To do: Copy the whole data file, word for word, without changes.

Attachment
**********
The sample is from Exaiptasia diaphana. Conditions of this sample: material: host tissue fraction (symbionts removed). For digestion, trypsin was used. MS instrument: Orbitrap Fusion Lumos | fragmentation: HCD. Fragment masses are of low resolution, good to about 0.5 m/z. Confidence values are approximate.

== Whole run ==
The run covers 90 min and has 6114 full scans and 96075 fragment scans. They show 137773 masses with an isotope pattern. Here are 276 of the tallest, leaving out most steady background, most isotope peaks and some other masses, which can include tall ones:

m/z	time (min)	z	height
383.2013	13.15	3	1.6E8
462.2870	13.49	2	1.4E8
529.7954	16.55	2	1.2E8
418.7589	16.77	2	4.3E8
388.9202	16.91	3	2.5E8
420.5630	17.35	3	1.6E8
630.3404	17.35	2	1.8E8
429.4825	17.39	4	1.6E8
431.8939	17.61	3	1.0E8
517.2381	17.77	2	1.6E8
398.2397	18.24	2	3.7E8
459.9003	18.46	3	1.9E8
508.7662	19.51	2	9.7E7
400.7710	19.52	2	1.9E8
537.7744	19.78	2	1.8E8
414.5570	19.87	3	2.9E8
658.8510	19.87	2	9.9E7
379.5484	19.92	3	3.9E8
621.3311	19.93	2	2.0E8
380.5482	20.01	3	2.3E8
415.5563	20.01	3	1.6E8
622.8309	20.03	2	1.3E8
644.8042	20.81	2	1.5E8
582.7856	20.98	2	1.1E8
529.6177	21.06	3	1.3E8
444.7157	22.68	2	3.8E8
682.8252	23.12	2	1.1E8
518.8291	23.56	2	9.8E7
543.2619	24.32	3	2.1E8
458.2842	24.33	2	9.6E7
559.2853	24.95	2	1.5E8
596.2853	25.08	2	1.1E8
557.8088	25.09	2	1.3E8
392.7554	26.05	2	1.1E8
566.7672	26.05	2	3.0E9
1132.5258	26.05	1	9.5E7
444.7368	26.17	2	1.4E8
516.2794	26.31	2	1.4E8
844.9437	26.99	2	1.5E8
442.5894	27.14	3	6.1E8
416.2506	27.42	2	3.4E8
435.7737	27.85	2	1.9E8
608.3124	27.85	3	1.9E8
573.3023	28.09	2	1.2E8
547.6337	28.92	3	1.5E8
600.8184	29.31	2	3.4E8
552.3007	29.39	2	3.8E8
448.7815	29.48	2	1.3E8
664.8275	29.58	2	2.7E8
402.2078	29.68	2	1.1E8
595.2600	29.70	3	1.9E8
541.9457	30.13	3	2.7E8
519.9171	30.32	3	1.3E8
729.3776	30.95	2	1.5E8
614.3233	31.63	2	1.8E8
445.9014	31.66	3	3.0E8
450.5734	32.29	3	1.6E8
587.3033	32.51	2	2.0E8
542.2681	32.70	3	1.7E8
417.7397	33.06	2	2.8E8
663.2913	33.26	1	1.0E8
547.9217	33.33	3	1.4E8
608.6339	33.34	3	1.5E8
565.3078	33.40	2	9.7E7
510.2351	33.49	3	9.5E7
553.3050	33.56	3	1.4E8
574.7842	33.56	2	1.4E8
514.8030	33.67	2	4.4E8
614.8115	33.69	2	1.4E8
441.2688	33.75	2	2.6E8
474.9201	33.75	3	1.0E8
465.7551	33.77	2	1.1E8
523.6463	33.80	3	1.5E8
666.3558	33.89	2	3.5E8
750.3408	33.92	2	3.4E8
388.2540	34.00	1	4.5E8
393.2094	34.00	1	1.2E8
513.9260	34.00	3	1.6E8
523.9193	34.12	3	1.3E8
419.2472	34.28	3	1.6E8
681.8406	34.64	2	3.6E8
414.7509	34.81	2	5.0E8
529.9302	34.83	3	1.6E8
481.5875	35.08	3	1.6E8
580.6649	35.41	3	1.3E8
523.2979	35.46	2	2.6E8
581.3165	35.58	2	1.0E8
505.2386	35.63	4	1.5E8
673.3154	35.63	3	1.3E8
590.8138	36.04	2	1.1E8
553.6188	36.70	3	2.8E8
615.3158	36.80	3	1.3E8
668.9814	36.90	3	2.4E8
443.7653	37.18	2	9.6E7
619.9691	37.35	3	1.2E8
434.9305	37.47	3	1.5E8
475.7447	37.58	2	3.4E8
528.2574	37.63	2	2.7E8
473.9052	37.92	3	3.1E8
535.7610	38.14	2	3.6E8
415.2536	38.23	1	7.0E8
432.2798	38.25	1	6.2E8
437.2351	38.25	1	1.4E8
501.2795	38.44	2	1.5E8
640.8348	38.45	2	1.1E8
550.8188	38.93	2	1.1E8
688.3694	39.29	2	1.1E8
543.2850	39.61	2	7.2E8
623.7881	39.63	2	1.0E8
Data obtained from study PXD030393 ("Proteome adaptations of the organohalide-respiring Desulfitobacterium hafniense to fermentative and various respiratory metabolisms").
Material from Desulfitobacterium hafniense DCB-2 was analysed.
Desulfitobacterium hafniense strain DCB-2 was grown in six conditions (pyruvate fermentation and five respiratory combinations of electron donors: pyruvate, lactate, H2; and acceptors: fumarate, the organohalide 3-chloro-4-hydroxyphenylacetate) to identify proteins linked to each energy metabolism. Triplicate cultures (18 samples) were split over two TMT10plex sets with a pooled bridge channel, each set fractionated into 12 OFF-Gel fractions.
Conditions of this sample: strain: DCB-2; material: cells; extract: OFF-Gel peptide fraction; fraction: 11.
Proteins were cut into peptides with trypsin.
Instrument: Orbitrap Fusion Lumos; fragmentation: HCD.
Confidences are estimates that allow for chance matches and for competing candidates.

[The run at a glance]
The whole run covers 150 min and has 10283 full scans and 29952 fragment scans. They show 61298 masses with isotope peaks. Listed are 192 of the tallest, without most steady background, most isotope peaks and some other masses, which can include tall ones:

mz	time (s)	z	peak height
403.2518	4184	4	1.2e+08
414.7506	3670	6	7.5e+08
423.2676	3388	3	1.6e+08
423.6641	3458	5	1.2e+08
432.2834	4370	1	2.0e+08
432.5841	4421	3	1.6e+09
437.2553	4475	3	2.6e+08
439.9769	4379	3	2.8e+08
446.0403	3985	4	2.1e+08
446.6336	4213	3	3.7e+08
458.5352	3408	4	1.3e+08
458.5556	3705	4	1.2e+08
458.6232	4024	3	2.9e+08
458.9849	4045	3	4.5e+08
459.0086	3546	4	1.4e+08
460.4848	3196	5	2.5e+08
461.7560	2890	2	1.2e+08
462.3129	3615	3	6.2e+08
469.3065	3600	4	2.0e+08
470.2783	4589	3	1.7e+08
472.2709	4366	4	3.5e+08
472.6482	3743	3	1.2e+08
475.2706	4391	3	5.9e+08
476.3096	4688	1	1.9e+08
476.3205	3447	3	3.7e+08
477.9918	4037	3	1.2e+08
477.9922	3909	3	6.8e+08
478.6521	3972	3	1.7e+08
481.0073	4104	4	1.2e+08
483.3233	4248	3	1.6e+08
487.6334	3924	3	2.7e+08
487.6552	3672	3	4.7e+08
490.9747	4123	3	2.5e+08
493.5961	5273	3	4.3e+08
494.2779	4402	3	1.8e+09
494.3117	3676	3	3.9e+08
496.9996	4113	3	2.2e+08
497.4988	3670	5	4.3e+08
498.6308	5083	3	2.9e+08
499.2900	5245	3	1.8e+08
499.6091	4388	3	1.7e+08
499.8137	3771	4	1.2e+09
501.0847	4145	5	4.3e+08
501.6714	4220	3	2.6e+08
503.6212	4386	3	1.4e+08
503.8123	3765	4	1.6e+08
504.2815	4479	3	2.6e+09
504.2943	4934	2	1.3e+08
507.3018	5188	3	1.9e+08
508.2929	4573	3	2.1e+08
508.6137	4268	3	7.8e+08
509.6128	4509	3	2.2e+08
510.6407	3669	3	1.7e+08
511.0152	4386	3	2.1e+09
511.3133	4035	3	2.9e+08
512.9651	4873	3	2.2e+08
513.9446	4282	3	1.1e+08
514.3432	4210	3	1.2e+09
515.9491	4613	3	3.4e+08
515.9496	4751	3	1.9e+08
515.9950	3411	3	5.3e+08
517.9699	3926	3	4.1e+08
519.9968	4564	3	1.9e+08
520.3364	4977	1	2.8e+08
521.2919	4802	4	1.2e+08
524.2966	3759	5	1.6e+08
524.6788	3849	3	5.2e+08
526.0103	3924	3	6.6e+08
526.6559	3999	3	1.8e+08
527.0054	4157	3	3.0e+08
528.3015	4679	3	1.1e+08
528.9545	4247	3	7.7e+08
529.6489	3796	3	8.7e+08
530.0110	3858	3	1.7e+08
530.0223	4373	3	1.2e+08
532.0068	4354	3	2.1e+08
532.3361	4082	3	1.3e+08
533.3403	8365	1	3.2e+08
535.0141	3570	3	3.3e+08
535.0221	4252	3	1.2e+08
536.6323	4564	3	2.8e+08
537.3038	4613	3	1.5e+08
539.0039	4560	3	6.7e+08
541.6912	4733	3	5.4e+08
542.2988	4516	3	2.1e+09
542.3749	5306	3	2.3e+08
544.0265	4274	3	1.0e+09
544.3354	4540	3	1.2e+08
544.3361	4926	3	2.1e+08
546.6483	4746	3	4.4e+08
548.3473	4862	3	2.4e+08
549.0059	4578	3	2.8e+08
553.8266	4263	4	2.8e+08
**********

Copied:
The sample is from Exaiptasia diaphana. Conditions of this sample: material: host tissue fraction (symbionts removed). For digestion, trypsin was used. MS instrument: Orbitrap Fusion Lumos | fragmentation: HCD. Fragment masses are of low resolution, good to about 0.5 m/z. Confidence values are approximate.

== Whole run ==
The run covers 90 min and has 6114 full scans and 96075 fragment scans. They show 137773 masses with an isotope pattern. Here are 276 of the tallest, leaving out most steady background, most isotope peaks and some other masses, which can include tall ones:

m/z	time (min)	z	height
383.2013	13.15	3	1.6E8
462.2870	13.49	2	1.4E8
529.7954	16.55	2	1.2E8
418.7589	16.77	2	4.3E8
388.9202	16.91	3	2.5E8
420.5630	17.35	3	1.6E8
630.3404	17.35	2	1.8E8
429.4825	17.39	4	1.6E8
431.8939	17.61	3	1.0E8
517.2381	17.77	2	1.6E8
398.2397	18.24	2	3.7E8
459.9003	18.46	3	1.9E8
508.7662	19.51	2	9.7E7
400.7710	19.52	2	1.9E8
537.7744	19.78	2	1.8E8
414.5570	19.87	3	2.9E8
658.8510	19.87	2	9.9E7
379.5484	19.92	3	3.9E8
621.3311	19.93	2	2.0E8
380.5482	20.01	3	2.3E8
415.5563	20.01	3	1.6E8
622.8309	20.03	2	1.3E8
644.8042	20.81	2	1.5E8
582.7856	20.98	2	1.1E8
529.6177	21.06	3	1.3E8
444.7157	22.68	2	3.8E8
682.8252	23.12	2	1.1E8
518.8291	23.56	2	9.8E7
543.2619	24.32	3	2.1E8
458.2842	24.33	2	9.6E7
559.2853	24.95	2	1.5E8
596.2853	25.08	2	1.1E8
557.8088	25.09	2	1.3E8
392.7554	26.05	2	1.1E8
566.7672	26.05	2	3.0E9
1132.5258	26.05	1	9.5E7
444.7368	26.17	2	1.4E8
516.2794	26.31	2	1.4E8
844.9437	26.99	2	1.5E8
442.5894	27.14	3	6.1E8
416.2506	27.42	2	3.4E8
435.7737	27.85	2	1.9E8
608.3124	27.85	3	1.9E8
573.3023	28.09	2	1.2E8
547.6337	28.92	3	1.5E8
600.8184	29.31	2	3.4E8
552.3007	29.39	2	3.8E8
448.7815	29.48	2	1.3E8
664.8275	29.58	2	2.7E8
402.2078	29.68	2	1.1E8
595.2600	29.70	3	1.9E8
541.9457	30.13	3	2.7E8
519.9171	30.32	3	1.3E8
729.3776	30.95	2	1.5E8
614.3233	31.63	2	1.8E8
445.9014	31.66	3	3.0E8
450.5734	32.29	3	1.6E8
587.3033	32.51	2	2.0E8
542.2681	32.70	3	1.7E8
417.7397	33.06	2	2.8E8
663.2913	33.26	1	1.0E8
547.9217	33.33	3	1.4E8
608.6339	33.34	3	1.5E8
565.3078	33.40	2	9.7E7
510.2351	33.49	3	9.5E7
553.3050	33.56	3	1.4E8
574.7842	33.56	2	1.4E8
514.8030	33.67	2	4.4E8
614.8115	33.69	2	1.4E8
441.2688	33.75	2	2.6E8
474.9201	33.75	3	1.0E8
465.7551	33.77	2	1.1E8
523.6463	33.80	3	1.5E8
666.3558	33.89	2	3.5E8
750.3408	33.92	2	3.4E8
388.2540	34.00	1	4.5E8
393.2094	34.00	1	1.2E8
513.9260	34.00	3	1.6E8
523.9193	34.12	3	1.3E8
419.2472	34.28	3	1.6E8
681.8406	34.64	2	3.6E8
414.7509	34.81	2	5.0E8
529.9302	34.83	3	1.6E8
481.5875	35.08	3	1.6E8
580.6649	35.41	3	1.3E8
523.2979	35.46	2	2.6E8
581.3165	35.58	2	1.0E8
505.2386	35.63	4	1.5E8
673.3154	35.63	3	1.3E8
590.8138	36.04	2	1.1E8
553.6188	36.70	3	2.8E8
615.3158	36.80	3	1.3E8
668.9814	36.90	3	2.4E8
443.7653	37.18	2	9.6E7
619.9691	37.35	3	1.2E8
434.9305	37.47	3	1.5E8
475.7447	37.58	2	3.4E8
528.2574	37.63	2	2.7E8
473.9052	37.92	3	3.1E8
535.7610	38.14	2	3.6E8
415.2536	38.23	1	7.0E8
432.2798	38.25	1	6.2E8
437.2351	38.25	1	1.4E8
501.2795	38.44	2	1.5E8
640.8348	38.45	2	1.1E8
550.8188	38.93	2	1.1E8
688.3694	39.29	2	1.1E8
543.2850	39.61	2	7.2E8
623.7881	39.63	2	1.0E8
Data obtained from study PXD030393 ("Proteome adaptations of the organohalide-respiring Desulfitobacterium hafniense to fermentative and various respiratory metabolisms").
Material from Desulfitobacterium hafniense DCB-2 was analysed.
Desulfitobacterium hafniense strain DCB-2 was grown in six conditions (pyruvate fermentation and five respiratory combinations of electron donors: pyruvate, lactate, H2; and acceptors: fumarate, the organohalide 3-chloro-4-hydroxyphenylacetate) to identify proteins linked to each energy metabolism. Triplicate cultures (18 samples) were split over two TMT10plex sets with a pooled bridge channel, each set fractionated into 12 OFF-Gel fractions.
Conditions of this sample: strain: DCB-2; material: cells; extract: OFF-Gel peptide fraction; fraction: 11.
Proteins were cut into peptides with trypsin.
Instrument: Orbitrap Fusion Lumos; fragmentation: HCD.
Confidences are estimates that allow for chance matches and for competing candidates.

[The run at a glance]
The whole run covers 150 min and has 10283 full scans and 29952 fragment scans. They show 61298 masses with isotope peaks. Listed are 192 of the tallest, without most steady background, most isotope peaks and some other masses, which can include tall ones:

mz	time (s)	z	peak height
403.2518	4184	4	1.2e+08
414.7506	3670	6	7.5e+08
423.2676	3388	3	1.6e+08
423.6641	3458	5	1.2e+08
432.2834	4370	1	2.0e+08
432.5841	4421	3	1.6e+09
437.2553	4475	3	2.6e+08
439.9769	4379	3	2.8e+08
446.0403	3985	4	2.1e+08
446.6336	4213	3	3.7e+08
458.5352	3408	4	1.3e+08
458.5556	3705	4	1.2e+08
458.6232	4024	3	2.9e+08
458.9849	4045	3	4.5e+08
459.0086	3546	4	1.4e+08
460.4848	3196	5	2.5e+08
461.7560	2890	2	1.2e+08
462.3129	3615	3	6.2e+08
469.3065	3600	4	2.0e+08
470.2783	4589	3	1.7e+08
472.2709	4366	4	3.5e+08
472.6482	3743	3	1.2e+08
475.2706	4391	3	5.9e+08
476.3096	4688	1	1.9e+08
476.3205	3447	3	3.7e+08
477.9918	4037	3	1.2e+08
477.9922	3909	3	6.8e+08
478.6521	3972	3	1.7e+08
481.0073	4104	4	1.2e+08
483.3233	4248	3	1.6e+08
487.6334	3924	3	2.7e+08
487.6552	3672	3	4.7e+08
490.9747	4123	3	2.5e+08
493.5961	5273	3	4.3e+08
494.2779	4402	3	1.8e+09
494.3117	3676	3	3.9e+08
496.9996	4113	3	2.2e+08
497.4988	3670	5	4.3e+08
498.6308	5083	3	2.9e+08
499.2900	5245	3	1.8e+08
499.6091	4388	3	1.7e+08
499.8137	3771	4	1.2e+09
501.0847	4145	5	4.3e+08
501.6714	4220	3	2.6e+08
503.6212	4386	3	1.4e+08
503.8123	3765	4	1.6e+08
504.2815	4479	3	2.6e+09
504.2943	4934	2	1.3e+08
507.3018	5188	3	1.9e+08
508.2929	4573	3	2.1e+08
508.6137	4268	3	7.8e+08
509.6128	4509	3	2.2e+08
510.6407	3669	3	1.7e+08
511.0152	4386	3	2.1e+09
511.3133	4035	3	2.9e+08
512.9651	4873	3	2.2e+08
513.9446	4282	3	1.1e+08
514.3432	4210	3	1.2e+09
515.9491	4613	3	3.4e+08
515.9496	4751	3	1.9e+08
515.9950	3411	3	5.3e+08
517.9699	3926	3	4.1e+08
519.9968	4564	3	1.9e+08
520.3364	4977	1	2.8e+08
521.2919	4802	4	1.2e+08
524.2966	3759	5	1.6e+08
524.6788	3849	3	5.2e+08
526.0103	3924	3	6.6e+08
526.6559	3999	3	1.8e+08
527.0054	4157	3	3.0e+08
528.3015	4679	3	1.1e+08
528.9545	4247	3	7.7e+08
529.6489	3796	3	8.7e+08
530.0110	3858	3	1.7e+08
530.0223	4373	3	1.2e+08
532.0068	4354	3	2.1e+08
532.3361	4082	3	1.3e+08
533.3403	8365	1	3.2e+08
535.0141	3570	3	3.3e+08
535.0221	4252	3	1.2e+08
536.6323	4564	3	2.8e+08
537.3038	4613	3	1.5e+08
539.0039	4560	3	6.7e+08
541.6912	4733	3	5.4e+08
542.2988	4516	3	2.1e+09
542.3749	5306	3	2.3e+08
544.0265	4274	3	1.0e+09
544.3354	4540	3	1.2e+08
544.3361	4926	3	2.1e+08
546.6483	4746	3	4.4e+08
548.3473	4862	3	2.4e+08
549.0059	4578	3	2.8e+08
553.8266	4263	4	2.8e+08